The Warriors want to make LeBron a jump shooter on Sunday night. Which sounds good, except in Game 1 LeBron was knocking down his jumpers (7-of-14). Still, that is better than the alternative.

“Once he gets into the paint, the defense breaks down and that’s when you get into scramble mode, and I think where they are strongest,” Livingston said. “Guys are able to get involved and get their offense going.”

The Warriors also want to be more physical with LeBron in Game 2 (again, easier said than done). The bottom line is to not let LeBron get comfortable.

“I didn’t think we made him work hard enough, though,” Kerr said of Game 1. “I thought everything was smooth sailing for him. It’s one thing to have a philosophy where you’re going to say, hey, we’re going to make this guy beat us and shut everybody else down. You can have that philosophy in general. Lot of teams have done it with superstars in the past, whether you’re talking about Kobe or Michael (Jordan) or LeBron or whoever.

“But it only works if you actually make the guy have to really use a lot of energy. That’s not necessarily our strategy. Of course we’re trying to keep other guys down, but we’ve got to make them work harder in general. I thought our defense was subpar the other night.”

If it’s subpar again on Sunday night, the Warriors could be heading to Cleveland in a tie series.

Vince Carter wins NBA Sportsmanship Award

Hawks forward Vince Carter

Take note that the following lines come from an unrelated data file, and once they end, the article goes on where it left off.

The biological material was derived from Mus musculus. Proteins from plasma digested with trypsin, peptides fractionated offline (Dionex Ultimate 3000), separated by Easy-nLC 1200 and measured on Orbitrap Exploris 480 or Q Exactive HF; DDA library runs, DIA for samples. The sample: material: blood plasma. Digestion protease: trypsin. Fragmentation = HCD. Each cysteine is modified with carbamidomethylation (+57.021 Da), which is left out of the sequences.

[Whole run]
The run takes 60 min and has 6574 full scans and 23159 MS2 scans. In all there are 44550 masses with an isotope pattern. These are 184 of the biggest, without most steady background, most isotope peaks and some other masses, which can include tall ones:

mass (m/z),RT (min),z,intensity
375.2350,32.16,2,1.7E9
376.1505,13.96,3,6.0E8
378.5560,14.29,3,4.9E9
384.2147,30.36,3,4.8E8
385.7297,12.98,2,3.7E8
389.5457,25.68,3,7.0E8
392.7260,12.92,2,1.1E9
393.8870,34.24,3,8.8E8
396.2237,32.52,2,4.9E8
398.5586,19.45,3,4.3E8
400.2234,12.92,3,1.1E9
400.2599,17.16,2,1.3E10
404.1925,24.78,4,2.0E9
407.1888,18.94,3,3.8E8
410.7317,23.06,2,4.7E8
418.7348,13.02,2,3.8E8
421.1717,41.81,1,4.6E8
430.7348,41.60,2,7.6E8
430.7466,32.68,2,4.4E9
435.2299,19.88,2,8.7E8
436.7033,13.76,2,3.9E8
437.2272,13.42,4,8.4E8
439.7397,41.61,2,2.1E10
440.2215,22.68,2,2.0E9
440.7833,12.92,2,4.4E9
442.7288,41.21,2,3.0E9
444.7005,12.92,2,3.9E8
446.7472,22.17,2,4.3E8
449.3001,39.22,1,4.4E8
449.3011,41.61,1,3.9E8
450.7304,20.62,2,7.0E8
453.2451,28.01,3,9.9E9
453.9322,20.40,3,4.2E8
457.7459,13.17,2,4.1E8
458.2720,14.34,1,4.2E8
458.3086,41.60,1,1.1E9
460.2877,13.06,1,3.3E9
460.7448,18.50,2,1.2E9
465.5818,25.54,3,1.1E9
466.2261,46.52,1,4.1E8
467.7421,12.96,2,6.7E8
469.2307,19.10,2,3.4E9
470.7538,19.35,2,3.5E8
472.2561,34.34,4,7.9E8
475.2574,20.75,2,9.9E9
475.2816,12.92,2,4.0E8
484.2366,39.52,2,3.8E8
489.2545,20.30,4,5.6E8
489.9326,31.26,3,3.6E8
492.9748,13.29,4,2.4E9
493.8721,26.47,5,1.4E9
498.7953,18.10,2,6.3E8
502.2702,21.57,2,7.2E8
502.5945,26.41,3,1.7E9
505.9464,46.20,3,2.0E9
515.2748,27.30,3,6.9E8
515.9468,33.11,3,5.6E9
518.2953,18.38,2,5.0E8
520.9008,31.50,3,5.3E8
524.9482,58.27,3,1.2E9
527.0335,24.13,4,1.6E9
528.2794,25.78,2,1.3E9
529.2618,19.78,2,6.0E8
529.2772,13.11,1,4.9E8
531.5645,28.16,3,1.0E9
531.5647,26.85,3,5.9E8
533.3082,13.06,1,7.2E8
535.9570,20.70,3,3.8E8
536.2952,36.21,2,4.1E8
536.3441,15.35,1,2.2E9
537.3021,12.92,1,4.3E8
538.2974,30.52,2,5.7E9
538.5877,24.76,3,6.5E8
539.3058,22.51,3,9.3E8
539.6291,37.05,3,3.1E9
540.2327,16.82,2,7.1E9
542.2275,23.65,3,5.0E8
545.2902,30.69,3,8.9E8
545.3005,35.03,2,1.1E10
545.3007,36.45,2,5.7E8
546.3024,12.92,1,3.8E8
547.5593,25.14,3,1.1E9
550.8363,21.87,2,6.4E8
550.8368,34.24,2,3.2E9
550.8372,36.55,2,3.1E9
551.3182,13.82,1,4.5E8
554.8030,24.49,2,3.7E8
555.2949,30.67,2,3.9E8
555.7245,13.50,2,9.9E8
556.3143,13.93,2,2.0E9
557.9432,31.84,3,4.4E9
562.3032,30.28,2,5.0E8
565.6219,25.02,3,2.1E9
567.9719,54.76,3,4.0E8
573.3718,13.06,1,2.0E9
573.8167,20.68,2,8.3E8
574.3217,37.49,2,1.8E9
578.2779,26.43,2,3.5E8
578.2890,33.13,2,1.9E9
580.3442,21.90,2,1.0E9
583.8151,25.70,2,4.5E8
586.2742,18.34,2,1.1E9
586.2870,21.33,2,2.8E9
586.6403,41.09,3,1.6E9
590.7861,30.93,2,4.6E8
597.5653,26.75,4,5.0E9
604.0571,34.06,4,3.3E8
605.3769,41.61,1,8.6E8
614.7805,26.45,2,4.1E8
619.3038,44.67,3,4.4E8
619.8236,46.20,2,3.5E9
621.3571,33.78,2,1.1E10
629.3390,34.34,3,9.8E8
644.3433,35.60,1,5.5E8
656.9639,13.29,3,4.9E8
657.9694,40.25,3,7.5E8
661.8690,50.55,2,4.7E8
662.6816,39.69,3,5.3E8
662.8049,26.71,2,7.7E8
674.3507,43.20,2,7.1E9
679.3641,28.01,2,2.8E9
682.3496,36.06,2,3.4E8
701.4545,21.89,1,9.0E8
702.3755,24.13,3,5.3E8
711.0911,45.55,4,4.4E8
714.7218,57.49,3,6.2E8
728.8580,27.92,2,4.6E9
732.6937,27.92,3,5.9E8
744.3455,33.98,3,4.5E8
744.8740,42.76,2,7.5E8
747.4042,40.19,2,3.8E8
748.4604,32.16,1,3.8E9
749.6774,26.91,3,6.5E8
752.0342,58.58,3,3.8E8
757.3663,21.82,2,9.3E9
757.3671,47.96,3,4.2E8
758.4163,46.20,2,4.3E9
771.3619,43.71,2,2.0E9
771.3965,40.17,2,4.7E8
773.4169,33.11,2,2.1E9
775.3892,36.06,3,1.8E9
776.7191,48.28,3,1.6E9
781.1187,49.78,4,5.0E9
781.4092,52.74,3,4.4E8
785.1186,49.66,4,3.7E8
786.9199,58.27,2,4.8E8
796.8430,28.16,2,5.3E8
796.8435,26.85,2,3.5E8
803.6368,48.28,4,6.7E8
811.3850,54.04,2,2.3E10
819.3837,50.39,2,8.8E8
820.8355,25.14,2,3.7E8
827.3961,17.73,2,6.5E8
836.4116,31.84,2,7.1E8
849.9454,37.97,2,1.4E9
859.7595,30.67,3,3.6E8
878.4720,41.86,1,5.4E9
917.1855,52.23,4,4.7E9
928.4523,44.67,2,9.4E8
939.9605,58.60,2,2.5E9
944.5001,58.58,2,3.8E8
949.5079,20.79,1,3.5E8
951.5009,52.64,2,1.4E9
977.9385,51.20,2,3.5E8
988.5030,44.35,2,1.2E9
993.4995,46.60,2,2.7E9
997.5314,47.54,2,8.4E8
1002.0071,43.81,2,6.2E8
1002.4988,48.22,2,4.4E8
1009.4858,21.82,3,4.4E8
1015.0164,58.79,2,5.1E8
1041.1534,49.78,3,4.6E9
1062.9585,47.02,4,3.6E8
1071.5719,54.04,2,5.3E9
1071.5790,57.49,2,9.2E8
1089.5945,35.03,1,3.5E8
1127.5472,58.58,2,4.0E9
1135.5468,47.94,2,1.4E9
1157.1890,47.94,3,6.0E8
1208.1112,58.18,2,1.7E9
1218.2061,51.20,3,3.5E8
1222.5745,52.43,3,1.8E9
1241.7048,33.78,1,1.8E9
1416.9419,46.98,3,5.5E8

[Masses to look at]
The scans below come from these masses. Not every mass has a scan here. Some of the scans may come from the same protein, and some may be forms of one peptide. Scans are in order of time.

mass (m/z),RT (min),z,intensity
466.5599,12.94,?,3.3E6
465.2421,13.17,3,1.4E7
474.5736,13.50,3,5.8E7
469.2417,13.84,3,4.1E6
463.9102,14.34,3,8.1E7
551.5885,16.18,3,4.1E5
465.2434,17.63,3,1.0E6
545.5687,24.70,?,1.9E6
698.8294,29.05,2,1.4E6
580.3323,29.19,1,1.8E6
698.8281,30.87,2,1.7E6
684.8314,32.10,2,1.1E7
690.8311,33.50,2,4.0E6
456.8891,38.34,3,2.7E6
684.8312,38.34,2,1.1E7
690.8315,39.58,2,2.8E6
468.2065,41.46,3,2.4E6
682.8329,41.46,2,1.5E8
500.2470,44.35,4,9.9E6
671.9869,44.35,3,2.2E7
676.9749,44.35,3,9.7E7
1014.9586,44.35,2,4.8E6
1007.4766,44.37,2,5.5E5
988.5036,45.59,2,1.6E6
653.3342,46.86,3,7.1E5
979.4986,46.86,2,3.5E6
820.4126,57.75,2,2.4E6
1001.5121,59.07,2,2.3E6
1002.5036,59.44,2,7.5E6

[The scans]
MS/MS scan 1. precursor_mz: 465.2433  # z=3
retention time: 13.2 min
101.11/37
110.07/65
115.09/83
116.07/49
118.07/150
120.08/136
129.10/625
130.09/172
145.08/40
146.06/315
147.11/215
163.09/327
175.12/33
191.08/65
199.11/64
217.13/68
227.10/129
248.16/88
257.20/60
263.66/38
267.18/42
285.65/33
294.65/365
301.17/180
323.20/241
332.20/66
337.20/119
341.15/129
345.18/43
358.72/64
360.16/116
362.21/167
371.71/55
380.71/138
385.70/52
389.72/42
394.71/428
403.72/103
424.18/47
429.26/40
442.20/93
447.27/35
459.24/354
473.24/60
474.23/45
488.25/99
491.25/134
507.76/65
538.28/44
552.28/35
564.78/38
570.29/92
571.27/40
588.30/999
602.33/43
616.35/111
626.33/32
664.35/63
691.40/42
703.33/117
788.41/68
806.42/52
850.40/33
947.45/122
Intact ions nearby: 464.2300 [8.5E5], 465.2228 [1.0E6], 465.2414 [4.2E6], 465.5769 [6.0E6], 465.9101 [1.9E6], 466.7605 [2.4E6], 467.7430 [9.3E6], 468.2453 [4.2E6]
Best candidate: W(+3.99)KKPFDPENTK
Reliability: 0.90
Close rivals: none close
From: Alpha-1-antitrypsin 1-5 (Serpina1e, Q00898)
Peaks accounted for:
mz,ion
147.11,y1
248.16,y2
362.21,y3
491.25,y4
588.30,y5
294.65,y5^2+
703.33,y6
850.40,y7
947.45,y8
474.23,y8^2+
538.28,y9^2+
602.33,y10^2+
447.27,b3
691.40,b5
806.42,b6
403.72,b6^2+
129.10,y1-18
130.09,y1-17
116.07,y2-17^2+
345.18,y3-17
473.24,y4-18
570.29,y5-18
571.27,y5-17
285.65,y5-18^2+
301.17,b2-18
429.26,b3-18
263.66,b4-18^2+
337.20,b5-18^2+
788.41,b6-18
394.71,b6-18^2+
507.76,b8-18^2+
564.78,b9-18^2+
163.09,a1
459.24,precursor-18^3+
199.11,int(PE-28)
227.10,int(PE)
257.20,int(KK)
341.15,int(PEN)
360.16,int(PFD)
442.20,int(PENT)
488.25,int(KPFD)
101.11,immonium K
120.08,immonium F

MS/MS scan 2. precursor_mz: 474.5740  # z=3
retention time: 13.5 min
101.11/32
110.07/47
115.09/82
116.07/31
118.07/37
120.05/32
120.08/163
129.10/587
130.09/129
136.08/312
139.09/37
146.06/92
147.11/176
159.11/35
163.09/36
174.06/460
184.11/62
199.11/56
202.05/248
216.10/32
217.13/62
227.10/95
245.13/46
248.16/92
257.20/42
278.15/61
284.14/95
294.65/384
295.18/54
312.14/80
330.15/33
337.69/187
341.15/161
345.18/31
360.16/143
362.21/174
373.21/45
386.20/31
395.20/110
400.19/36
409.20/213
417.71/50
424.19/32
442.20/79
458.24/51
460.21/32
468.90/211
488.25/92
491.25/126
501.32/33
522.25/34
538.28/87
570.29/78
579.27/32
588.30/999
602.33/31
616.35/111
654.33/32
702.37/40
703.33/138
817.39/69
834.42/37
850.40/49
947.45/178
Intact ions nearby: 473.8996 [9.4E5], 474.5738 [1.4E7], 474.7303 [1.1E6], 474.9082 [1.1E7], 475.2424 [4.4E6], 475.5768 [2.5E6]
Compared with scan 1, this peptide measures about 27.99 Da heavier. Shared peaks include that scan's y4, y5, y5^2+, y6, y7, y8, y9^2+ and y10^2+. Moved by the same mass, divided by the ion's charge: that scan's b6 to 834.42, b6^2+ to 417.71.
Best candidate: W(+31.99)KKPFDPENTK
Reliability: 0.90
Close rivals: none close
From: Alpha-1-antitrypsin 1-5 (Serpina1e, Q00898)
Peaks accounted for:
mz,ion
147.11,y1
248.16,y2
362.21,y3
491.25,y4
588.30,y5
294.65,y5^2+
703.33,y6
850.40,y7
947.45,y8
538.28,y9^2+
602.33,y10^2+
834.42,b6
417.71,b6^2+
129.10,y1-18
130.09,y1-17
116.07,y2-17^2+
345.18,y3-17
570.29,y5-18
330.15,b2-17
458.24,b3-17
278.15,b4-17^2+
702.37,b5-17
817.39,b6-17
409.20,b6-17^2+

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Vince Carter’s 22-year NBA career ended amid the chaos of coronavirus, preventing him from getting the deserved fanfare.

But fellow players will send Carter into retirement with the NBA Sportsmanship Award.

NBA release:

NBA players have selected Vince Carter as the recipient of the 2019-20 NBA Sportsmanship Award, the NBA announced today.

Carter, who spent the 2019-20 season with the Atlanta Hawks, announced his retirement from the NBA in June after playing a league-record 22 seasons.  He receives the Joe Dumars Trophy as the winner of the NBA Sportsmanship Award.  Dumars, a two-time NBA champion and Naismith Memorial Basketball Hall of Famer, played 14 NBA seasons and won the inaugural Sportsmanship Award in the 1995-96 season.

Each NBA team nominated one of its players for the NBA Sportsmanship Award, which is designed to honor a player who best represents the ideals of sportsmanship on the court.  From the list of 30 team nominees, a panel of league executives selected one finalist from each of the NBA’s six divisions.  Current NBA players selected the winner from the list of six finalists, with more than 250 players submitting their votes through confidential balloting conducted by the league office.

Full voting (with first-, second-, third-, fourth-, fifth- and sixth-place votes and voting points):

1. Vince Carter (Hawks): 143-70-34-13-4-2-2,520

2. Garrett Temple (Nets): 22-78-63-52-25-26-1,746

3. Steven Adams (Thunder): 34-57-41-52-58-24-1,632

4. Harrison Barnes (Kings): 24-25-75-48-35-59-1,418

5. Langston Galloway (Pistons): 23-22-29-60-79-53-1,244

7. Tyus Jones (Grizzlies): 20-14-24-41-65-102-1,016

What a nice honor for Carter, who gracefully aged from high-profile star to veteran mentor.

Heat: Bam Adebayo, Goran Dragic doubtful for Game 2 of NBA Finals

Heat players Bam Adebayo and Goran Dragic